Meeting other Australian travellers overseas: It's not a bad thing to hang out with other Aussies

Here's a test: What do you think when you hear an Australian accent overseas? When you're far away from home, when you're in a foreign land doing foreign things, how do you feel when you catch a few words of that familiar Strine?

Most people claim to hate it. I'm overseas right now, and it's definitely jarring. I was standing outside a craft beer bar in northern Spain a few days ago and overheard a bloke saying to his mate, "Let's just grab a coupla crafties ay?". Shudder.

There's an inevitable cringe when you hear our own accent while travelling. Part of that is the sound itself, which seems to grate when you haven't heard it for a while. It sounds ridiculous. Another part, however, is cultural; it's the realisation that some of your countrymen are in your midst, that the Australians have officially invaded, and you know what that means.

There's a stigma about Australian travellers – mostly among other Australian travellers. There's an idea from some people that you don't want to be associated with your compatriots, that you're somehow not doing travel properly if you make friends with other Australians. There's also a feeling, I suspect, that by acknowledging their presence you're acknowledging that the things you're doing and the places you're going are not original or even different in the slightest.

No one wants to be one of those classic Aussie travellers, the type who used to move to London and just hang out with other Aussies all the time; they'd work in pubs together, they'd go to the Walkabout and get drunk together, they'd go on little jaunts into Europe together. What's the point of even leaving home, you could say, if you're just going to hang out with people you could meet at the Brekky Creek in Brisbane?

But I don't buy that. I don't think it's a great idea to move away from home and just hang out with people you already know. But the basic idea of becoming friends with other Australians when you're overseas? There's nothing wrong with it.

Australians might occasionally be annoying, but sometimes that familiar accent will be music to your ears. Sometimes there will be nothing better than finding someone who instantly understands you, someone who's having similar experiences to you, who's feeling similar things to you, who gets all of your cultural references and who most definitely wants to go out for a beer and a chat with you.

That's a good thing. Sure, you should be making an effort to mix with locals and expose yourself to foreign cultures. But the idea that you're going to go travelling and just hang out with residents of the countries you're visiting is misguided. Locals don't always want to meet new people. Travellers definitely do.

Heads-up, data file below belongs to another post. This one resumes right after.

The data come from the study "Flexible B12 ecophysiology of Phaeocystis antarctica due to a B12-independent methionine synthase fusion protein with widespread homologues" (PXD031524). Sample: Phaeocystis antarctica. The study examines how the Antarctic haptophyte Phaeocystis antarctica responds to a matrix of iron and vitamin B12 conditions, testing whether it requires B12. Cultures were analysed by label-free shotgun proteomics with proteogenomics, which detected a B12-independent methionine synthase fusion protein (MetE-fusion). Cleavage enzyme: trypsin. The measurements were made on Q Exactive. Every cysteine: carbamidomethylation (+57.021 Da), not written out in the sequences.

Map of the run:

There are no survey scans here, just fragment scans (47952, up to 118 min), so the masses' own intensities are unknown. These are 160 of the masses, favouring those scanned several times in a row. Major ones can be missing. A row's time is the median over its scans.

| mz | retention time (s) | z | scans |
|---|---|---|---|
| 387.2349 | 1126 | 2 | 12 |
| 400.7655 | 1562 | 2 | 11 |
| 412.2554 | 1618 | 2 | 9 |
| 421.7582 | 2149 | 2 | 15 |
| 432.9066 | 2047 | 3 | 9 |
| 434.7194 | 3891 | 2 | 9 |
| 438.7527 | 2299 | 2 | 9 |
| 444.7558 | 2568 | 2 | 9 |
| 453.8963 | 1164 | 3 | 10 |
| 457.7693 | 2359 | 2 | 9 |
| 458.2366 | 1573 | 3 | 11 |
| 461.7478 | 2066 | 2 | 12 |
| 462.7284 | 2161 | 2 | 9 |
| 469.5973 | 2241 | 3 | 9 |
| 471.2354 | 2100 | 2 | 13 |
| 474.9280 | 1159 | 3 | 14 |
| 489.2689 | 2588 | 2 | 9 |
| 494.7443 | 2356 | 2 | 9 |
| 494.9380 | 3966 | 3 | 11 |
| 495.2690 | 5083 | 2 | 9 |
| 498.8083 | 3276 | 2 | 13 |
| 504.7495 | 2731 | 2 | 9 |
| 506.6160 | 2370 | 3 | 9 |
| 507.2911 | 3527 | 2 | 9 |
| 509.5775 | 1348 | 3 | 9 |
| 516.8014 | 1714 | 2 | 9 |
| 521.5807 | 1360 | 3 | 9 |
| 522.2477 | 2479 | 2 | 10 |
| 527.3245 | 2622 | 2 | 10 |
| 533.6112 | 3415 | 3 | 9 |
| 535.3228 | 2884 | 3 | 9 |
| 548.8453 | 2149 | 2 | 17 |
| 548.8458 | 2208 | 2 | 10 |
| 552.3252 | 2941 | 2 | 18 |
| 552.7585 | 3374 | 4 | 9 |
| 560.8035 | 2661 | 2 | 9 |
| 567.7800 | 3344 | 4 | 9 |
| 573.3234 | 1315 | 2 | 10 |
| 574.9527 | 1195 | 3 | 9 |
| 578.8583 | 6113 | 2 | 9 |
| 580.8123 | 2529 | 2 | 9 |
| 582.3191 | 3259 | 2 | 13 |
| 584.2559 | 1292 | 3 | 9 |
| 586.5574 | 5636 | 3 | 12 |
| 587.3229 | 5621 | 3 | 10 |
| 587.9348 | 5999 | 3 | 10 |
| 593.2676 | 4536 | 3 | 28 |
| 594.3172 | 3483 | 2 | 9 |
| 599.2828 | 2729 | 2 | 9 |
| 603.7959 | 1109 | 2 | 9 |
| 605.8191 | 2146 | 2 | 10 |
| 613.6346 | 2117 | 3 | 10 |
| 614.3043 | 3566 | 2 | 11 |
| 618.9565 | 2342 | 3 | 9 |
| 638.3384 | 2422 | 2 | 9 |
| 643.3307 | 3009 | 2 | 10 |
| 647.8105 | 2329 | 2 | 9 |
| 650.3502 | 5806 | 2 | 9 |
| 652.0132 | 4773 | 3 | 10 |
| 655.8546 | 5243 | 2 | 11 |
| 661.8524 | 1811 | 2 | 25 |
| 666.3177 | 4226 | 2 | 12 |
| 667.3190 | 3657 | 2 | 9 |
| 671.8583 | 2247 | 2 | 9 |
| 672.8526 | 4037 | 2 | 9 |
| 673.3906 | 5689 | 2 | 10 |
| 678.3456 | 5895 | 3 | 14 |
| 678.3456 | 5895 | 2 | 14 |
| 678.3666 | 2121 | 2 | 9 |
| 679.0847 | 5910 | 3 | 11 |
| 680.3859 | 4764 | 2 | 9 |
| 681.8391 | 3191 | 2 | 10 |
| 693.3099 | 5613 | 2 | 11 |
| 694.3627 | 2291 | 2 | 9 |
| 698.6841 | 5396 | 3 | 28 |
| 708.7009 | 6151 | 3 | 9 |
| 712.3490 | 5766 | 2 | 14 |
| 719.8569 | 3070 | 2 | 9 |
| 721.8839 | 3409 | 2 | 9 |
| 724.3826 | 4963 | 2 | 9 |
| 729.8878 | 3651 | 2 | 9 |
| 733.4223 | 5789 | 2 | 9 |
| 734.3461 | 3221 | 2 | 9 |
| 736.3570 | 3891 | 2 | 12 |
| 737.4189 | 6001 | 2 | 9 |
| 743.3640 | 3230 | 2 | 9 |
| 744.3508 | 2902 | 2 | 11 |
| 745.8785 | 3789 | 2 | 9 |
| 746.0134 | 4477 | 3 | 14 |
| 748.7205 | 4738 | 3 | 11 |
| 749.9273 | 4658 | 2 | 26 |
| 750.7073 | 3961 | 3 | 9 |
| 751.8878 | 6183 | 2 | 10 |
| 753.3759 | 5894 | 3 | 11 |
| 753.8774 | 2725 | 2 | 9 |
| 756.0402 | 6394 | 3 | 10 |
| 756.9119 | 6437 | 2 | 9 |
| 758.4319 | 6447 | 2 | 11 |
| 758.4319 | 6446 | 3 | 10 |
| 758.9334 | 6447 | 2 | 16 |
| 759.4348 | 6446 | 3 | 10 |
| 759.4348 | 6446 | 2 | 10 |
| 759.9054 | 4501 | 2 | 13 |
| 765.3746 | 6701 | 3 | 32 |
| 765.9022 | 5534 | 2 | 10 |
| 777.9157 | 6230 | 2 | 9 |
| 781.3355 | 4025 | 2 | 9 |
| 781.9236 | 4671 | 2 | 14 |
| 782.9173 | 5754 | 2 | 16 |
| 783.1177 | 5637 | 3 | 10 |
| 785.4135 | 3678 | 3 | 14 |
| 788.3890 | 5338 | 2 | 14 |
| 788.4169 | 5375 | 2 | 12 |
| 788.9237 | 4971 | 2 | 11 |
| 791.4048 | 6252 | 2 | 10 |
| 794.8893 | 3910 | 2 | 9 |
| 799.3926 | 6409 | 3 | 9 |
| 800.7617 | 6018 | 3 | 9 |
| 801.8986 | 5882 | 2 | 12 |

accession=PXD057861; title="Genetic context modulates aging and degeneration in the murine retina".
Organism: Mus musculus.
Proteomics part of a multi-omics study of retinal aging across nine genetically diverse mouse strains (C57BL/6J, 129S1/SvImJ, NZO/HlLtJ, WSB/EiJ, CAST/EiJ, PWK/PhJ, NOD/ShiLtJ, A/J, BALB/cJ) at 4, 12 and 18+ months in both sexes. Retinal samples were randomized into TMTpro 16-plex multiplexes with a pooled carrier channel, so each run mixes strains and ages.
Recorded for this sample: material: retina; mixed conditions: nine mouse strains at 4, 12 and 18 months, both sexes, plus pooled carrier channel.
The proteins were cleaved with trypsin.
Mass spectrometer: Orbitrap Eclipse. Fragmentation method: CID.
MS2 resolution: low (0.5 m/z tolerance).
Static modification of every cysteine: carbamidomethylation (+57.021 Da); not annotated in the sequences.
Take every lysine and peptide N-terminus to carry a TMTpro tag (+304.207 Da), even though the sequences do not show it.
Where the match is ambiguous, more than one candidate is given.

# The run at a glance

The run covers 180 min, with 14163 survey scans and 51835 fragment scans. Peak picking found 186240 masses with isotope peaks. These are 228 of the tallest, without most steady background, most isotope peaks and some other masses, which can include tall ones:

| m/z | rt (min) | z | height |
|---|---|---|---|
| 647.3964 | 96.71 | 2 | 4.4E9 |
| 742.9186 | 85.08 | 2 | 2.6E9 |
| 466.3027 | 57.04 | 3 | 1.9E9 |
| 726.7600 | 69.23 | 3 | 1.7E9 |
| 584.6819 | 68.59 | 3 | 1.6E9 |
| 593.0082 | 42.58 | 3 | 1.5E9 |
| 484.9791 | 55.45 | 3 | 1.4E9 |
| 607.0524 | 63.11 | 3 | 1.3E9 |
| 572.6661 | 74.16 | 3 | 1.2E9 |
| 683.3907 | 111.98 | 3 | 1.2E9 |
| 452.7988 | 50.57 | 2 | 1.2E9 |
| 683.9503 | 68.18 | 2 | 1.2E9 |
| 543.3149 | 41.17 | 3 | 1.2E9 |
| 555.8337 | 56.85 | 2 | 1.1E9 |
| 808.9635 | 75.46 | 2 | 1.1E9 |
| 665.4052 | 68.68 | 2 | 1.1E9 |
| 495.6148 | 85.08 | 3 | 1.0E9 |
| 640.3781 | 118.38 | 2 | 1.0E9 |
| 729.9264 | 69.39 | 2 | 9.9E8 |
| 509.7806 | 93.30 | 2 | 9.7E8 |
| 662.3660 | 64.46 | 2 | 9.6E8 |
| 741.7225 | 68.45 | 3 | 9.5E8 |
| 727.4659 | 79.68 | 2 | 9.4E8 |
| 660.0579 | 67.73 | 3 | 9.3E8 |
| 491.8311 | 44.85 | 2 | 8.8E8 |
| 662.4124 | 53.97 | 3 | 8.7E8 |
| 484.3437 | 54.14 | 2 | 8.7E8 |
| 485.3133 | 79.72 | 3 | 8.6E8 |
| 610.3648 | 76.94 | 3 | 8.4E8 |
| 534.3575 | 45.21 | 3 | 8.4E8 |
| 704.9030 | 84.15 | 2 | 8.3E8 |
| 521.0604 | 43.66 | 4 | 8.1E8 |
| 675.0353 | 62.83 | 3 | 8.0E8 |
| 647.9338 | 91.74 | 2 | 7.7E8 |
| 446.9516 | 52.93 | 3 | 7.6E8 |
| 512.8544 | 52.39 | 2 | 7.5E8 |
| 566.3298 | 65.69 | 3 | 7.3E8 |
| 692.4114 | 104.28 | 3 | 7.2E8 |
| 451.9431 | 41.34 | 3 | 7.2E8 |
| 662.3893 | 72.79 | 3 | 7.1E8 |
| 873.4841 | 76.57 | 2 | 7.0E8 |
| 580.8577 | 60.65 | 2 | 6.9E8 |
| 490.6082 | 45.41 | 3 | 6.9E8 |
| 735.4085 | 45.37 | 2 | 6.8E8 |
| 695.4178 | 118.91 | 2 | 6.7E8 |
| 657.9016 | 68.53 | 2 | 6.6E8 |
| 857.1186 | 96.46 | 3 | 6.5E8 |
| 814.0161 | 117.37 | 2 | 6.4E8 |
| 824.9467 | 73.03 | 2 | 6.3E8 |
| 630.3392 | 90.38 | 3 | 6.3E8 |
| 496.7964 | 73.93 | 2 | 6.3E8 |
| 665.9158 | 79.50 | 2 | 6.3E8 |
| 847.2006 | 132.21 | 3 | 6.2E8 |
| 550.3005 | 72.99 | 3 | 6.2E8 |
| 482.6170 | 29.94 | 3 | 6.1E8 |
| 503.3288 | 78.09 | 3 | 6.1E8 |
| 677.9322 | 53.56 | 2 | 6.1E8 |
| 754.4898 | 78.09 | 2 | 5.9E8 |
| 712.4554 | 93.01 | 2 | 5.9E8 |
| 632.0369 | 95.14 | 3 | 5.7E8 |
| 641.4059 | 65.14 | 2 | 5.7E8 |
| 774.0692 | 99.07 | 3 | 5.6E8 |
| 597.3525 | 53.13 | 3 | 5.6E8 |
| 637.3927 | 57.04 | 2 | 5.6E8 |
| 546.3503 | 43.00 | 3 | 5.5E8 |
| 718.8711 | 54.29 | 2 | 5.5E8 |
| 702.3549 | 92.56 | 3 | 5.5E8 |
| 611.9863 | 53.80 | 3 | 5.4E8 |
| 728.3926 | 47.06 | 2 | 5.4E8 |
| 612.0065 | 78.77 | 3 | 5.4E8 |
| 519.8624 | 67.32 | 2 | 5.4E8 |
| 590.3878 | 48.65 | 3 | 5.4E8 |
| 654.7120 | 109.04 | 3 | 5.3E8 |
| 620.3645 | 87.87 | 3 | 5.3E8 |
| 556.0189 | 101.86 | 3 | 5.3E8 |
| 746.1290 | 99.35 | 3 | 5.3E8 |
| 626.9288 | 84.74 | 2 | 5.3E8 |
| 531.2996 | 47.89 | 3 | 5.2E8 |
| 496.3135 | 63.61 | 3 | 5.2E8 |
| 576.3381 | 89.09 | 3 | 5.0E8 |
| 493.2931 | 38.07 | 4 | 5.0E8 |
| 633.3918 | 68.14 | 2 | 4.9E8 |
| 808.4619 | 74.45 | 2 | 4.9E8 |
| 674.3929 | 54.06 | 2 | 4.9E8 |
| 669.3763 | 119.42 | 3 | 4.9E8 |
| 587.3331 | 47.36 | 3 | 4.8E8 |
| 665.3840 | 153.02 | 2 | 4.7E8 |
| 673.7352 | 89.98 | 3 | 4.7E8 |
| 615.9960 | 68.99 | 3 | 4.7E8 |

And you'll meet travellers from around the world. It will be one of the greatest pleasures of your travel experience. You'll meet Swedes and Spaniards, you'll meet Argentinians and Americans. You'll find common ground with these people from such disparate cultures. You'll learn about fascinating parts of the world without even having to visit them. I love that.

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Sometimes though, hanging out with people from other countries is an effort. Speaking to people whose first language isn't English is an effort. Making basic small talk is an effort. Your determination here will always be rewarded, but still, it takes energy.

Talking to Australians doesn't take energy. You can dispense with the small talk and the worry that no one will get your sense of humour or your cultural references or won't be able to understand you at all and just let rip. You'll form an instant bond. They'll get you. You'll get them.

And besides, Australians are good people. Most of them. Yeah there are some idiots out there, particularly those travelling together in large groups. But I can almost guarantee that if you're travelling somewhere off the beaten track, if you're hanging out in a hostel in some far-flung part of the world and you catch the strains of another Australian accent, you will enjoy spending time with that person. You'll probably become friends.

As I said, I've loved meeting people from all over the world on my travels, but some of the best friends I've made – the ones I'm still in contact with, the ones I still see – have been fellow Australians.

That doesn't mean you have to talk to every Havaianas-wearing booze hound you see out there. I elected not to join those guys in San Sebastian for "a coupla crafties". But there's no need to run from fellow Australians when you're travelling. There's no need to beat yourself up for not doing travel "properly" just because the friends you're making live just down the road back home.

Australians are good people. Same as you.

What do you think of other Australians when you travel? Do you try to avoid them? Or have you made friends with your countrymen?

Email: b.groundwater@traveller.com.au

Instagram: instagram.com/bengroundwater

See also: Eleven of the dumbest things Australian tourists say

See also: How to avoid annoying locals in the 10 cities most overrun by tourists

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